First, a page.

Cardiac & Hypotension – 10% to 15%; Serious weight gain – 50% had gained 7% of their body weight; Parkinson-like motor dysfunction – 11.7%; Akathisia – 7.3%; FDA data reveals that the drop-out rate was 65%. There were 22 deaths of which 12 were suicides. The number of attempted suicides has yet to be disclosed.
Indeed, internationally acknowledged expert psychopharmacologist, Dr. David Healy, has pointed out that the rate of suicide, death, and suicide attempts linked to Zyprexa in pre-marketing clinical trials was “greater than any other psychotropic drugs in history.” 
In fact, FDA’s summation of the safety data submitted by Eli Lilly warned, that, given olanzapine’s broad action on multiple receptor types, “no one should be surprised if, upon marketing, events of all kinds and severity not previously identified are reported in association with olanzapine’s use.” [2, p. 281] That dire prediction is being corroborated by the drug’s casualties. Since its marketing, Zyprexa has been shown to significantly increase the lethal risk of metabolic syndrome which is manifested in obesity, hyperglycemia, cardiovascular disease, diabetes, and pancreatitis. Patients are dying.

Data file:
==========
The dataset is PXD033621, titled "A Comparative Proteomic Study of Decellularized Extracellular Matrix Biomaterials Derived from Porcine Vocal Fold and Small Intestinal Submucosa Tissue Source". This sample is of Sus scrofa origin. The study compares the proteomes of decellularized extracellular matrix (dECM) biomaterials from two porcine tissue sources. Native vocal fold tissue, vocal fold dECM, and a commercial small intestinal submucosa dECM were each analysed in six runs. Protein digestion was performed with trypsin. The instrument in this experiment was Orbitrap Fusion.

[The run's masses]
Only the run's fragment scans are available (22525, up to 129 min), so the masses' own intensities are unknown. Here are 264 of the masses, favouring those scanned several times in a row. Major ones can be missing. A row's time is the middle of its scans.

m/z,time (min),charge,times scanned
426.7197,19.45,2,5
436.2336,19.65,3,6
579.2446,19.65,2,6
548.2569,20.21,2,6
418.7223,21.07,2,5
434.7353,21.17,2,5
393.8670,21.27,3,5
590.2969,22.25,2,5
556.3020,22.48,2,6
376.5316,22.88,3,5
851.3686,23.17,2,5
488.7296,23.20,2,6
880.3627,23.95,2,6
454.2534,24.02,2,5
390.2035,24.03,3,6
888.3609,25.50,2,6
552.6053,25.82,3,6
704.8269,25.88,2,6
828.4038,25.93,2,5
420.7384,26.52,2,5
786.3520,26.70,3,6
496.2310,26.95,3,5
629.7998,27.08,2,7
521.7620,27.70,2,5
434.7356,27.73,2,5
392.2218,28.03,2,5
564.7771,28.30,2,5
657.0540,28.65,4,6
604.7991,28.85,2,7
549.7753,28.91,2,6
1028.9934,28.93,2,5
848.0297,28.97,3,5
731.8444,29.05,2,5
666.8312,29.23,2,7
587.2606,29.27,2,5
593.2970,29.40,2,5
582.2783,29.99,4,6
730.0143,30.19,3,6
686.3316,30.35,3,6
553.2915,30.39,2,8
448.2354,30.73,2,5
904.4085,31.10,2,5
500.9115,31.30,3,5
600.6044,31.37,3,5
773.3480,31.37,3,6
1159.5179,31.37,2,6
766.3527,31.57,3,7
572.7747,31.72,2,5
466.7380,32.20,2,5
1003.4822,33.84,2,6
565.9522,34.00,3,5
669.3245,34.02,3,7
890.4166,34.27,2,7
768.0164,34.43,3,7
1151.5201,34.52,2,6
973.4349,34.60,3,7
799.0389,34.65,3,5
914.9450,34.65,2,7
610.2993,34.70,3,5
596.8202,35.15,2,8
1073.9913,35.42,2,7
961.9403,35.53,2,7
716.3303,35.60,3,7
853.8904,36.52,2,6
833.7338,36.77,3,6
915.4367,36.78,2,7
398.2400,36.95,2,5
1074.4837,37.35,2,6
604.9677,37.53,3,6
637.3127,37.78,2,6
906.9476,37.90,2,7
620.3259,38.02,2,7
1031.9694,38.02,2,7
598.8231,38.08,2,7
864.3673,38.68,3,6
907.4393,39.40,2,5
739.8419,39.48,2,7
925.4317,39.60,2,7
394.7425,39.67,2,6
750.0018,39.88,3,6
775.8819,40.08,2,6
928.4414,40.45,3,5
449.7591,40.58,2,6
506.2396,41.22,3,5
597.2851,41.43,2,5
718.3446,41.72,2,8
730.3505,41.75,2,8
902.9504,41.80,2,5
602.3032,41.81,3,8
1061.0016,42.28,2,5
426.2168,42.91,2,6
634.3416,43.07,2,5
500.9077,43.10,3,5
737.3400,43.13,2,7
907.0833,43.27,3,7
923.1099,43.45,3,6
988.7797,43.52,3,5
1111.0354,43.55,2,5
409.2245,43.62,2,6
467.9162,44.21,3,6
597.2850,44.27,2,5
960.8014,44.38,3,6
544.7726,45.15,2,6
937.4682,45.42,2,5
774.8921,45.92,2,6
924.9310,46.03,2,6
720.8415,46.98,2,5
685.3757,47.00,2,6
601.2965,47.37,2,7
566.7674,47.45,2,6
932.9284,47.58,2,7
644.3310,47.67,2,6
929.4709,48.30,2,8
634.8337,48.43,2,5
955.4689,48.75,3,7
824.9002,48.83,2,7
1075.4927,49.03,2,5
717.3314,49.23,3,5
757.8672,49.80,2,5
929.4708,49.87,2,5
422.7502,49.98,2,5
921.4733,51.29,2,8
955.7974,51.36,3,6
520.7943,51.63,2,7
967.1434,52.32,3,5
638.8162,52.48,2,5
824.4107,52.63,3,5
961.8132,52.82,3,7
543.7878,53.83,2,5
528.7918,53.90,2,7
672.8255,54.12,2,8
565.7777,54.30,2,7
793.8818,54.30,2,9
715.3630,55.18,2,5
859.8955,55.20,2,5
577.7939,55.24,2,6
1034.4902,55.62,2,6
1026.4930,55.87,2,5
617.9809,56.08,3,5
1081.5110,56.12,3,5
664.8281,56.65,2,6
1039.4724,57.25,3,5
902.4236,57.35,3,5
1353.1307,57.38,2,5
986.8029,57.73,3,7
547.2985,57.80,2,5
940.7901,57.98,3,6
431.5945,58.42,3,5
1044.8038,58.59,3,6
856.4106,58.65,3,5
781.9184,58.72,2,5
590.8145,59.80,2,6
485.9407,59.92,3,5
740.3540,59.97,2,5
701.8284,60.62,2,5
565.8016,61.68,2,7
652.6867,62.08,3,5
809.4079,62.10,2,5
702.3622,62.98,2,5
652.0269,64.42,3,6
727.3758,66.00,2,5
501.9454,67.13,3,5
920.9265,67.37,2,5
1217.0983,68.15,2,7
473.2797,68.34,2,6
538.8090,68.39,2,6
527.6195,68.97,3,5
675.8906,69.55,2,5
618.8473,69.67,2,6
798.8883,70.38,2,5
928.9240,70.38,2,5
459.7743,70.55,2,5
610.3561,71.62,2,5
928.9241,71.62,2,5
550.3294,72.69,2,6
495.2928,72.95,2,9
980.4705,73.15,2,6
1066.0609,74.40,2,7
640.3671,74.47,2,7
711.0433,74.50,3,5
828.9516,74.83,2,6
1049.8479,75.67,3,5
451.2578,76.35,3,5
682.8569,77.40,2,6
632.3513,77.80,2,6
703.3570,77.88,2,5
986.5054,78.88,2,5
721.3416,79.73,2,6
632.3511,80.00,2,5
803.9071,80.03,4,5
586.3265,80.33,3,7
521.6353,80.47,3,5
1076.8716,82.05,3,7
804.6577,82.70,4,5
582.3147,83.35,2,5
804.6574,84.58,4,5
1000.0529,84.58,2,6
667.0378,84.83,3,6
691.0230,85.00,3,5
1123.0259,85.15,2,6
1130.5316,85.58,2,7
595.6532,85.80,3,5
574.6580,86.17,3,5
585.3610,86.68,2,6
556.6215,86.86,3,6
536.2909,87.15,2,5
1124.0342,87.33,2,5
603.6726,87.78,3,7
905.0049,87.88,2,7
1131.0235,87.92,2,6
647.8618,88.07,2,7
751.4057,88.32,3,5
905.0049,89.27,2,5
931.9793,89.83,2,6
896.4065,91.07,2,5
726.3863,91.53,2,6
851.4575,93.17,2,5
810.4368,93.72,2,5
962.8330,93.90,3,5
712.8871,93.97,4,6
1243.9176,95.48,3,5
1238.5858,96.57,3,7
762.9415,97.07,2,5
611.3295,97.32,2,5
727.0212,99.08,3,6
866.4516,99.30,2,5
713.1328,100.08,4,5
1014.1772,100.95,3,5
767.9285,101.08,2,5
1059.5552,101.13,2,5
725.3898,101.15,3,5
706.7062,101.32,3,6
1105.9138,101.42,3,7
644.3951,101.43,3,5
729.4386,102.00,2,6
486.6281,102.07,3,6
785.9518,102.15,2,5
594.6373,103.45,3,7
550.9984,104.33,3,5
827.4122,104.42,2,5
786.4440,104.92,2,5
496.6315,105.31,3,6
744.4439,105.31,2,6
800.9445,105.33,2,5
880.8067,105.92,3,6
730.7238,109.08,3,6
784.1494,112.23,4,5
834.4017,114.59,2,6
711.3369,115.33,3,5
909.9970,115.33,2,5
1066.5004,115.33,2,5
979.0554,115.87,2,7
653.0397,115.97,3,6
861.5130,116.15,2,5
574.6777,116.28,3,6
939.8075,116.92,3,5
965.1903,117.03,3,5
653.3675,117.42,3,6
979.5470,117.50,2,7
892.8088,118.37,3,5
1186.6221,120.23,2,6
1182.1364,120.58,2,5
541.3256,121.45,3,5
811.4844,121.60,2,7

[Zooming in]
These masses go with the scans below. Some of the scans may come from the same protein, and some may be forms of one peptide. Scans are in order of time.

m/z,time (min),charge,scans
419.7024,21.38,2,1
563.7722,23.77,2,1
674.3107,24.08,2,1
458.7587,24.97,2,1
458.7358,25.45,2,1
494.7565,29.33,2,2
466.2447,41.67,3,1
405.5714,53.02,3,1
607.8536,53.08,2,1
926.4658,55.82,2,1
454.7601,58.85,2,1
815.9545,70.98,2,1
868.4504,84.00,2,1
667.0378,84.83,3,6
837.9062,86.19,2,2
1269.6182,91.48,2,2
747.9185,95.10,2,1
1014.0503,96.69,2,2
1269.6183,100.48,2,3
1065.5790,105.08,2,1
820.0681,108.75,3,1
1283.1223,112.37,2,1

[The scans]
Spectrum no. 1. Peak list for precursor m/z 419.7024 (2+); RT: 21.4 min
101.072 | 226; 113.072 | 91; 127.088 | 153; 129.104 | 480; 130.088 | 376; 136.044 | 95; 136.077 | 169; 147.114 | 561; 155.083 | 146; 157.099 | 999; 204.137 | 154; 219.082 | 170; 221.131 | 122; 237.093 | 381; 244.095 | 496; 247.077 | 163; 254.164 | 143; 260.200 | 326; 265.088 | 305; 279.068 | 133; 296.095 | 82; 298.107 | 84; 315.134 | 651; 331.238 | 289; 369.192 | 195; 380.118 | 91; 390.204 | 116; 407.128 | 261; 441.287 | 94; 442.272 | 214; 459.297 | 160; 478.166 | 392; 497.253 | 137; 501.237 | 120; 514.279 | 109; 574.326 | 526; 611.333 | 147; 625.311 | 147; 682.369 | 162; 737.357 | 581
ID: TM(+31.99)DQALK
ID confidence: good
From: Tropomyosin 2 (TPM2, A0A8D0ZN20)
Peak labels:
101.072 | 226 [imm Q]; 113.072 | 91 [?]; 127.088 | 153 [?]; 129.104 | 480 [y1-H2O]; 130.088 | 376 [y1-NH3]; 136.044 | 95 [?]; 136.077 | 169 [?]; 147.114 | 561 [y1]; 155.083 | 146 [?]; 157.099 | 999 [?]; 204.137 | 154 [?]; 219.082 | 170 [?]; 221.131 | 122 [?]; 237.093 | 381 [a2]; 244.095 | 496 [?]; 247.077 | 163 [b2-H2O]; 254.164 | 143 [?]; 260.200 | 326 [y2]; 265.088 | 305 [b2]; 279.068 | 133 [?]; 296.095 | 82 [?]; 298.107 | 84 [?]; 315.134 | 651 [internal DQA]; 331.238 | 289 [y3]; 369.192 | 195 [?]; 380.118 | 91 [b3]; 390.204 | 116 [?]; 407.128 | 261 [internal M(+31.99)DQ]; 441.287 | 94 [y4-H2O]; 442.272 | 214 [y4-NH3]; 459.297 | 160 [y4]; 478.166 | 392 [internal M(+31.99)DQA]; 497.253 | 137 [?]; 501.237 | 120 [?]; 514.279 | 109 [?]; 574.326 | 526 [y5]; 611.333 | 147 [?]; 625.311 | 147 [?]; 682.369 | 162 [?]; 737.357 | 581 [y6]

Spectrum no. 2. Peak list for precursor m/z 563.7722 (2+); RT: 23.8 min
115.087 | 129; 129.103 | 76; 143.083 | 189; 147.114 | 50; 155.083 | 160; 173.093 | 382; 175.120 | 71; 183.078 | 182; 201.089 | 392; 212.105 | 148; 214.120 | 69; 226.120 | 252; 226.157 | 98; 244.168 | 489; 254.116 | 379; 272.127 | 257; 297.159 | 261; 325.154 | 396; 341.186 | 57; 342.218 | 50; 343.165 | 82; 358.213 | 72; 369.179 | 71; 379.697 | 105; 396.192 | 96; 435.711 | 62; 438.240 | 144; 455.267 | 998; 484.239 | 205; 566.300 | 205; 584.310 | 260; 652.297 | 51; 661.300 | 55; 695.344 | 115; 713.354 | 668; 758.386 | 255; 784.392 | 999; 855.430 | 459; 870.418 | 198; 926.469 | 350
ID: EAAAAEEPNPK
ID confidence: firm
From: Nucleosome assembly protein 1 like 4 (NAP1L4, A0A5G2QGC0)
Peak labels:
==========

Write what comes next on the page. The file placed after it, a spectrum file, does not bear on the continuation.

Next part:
In fact, Eli Lilly settled a lawsuit filed by 8,000 consumers of Zyprexa who developed diabetes for $700 million, rather than risk public disclosure of the documented evidence showing the magnitude of this drug’s severe hazards in open court.
This dubious drug experiment was sponsored by Eli Lilly and several Lilly employees are listed as authors. It is the worst example of unethical market expansion through “disease mongering.” Subjects were recruited through advertisements for an experiment designed to expand the market for the drug beyond severely ill patients disabled by schizophrenia or manic-depression (bipolar) for whom it was approved—no matter how harmful the consequences might be.
In April 2000, we filed a complaint with the federal Office of Human Research Protections (OHRP), about the ethics of this dubious experiment citing:
- the shaky basis for the psychiatrists’ conjecture that the children would develop schizophrenia because one of their siblings has the disorder when the scientific evidence does not support it.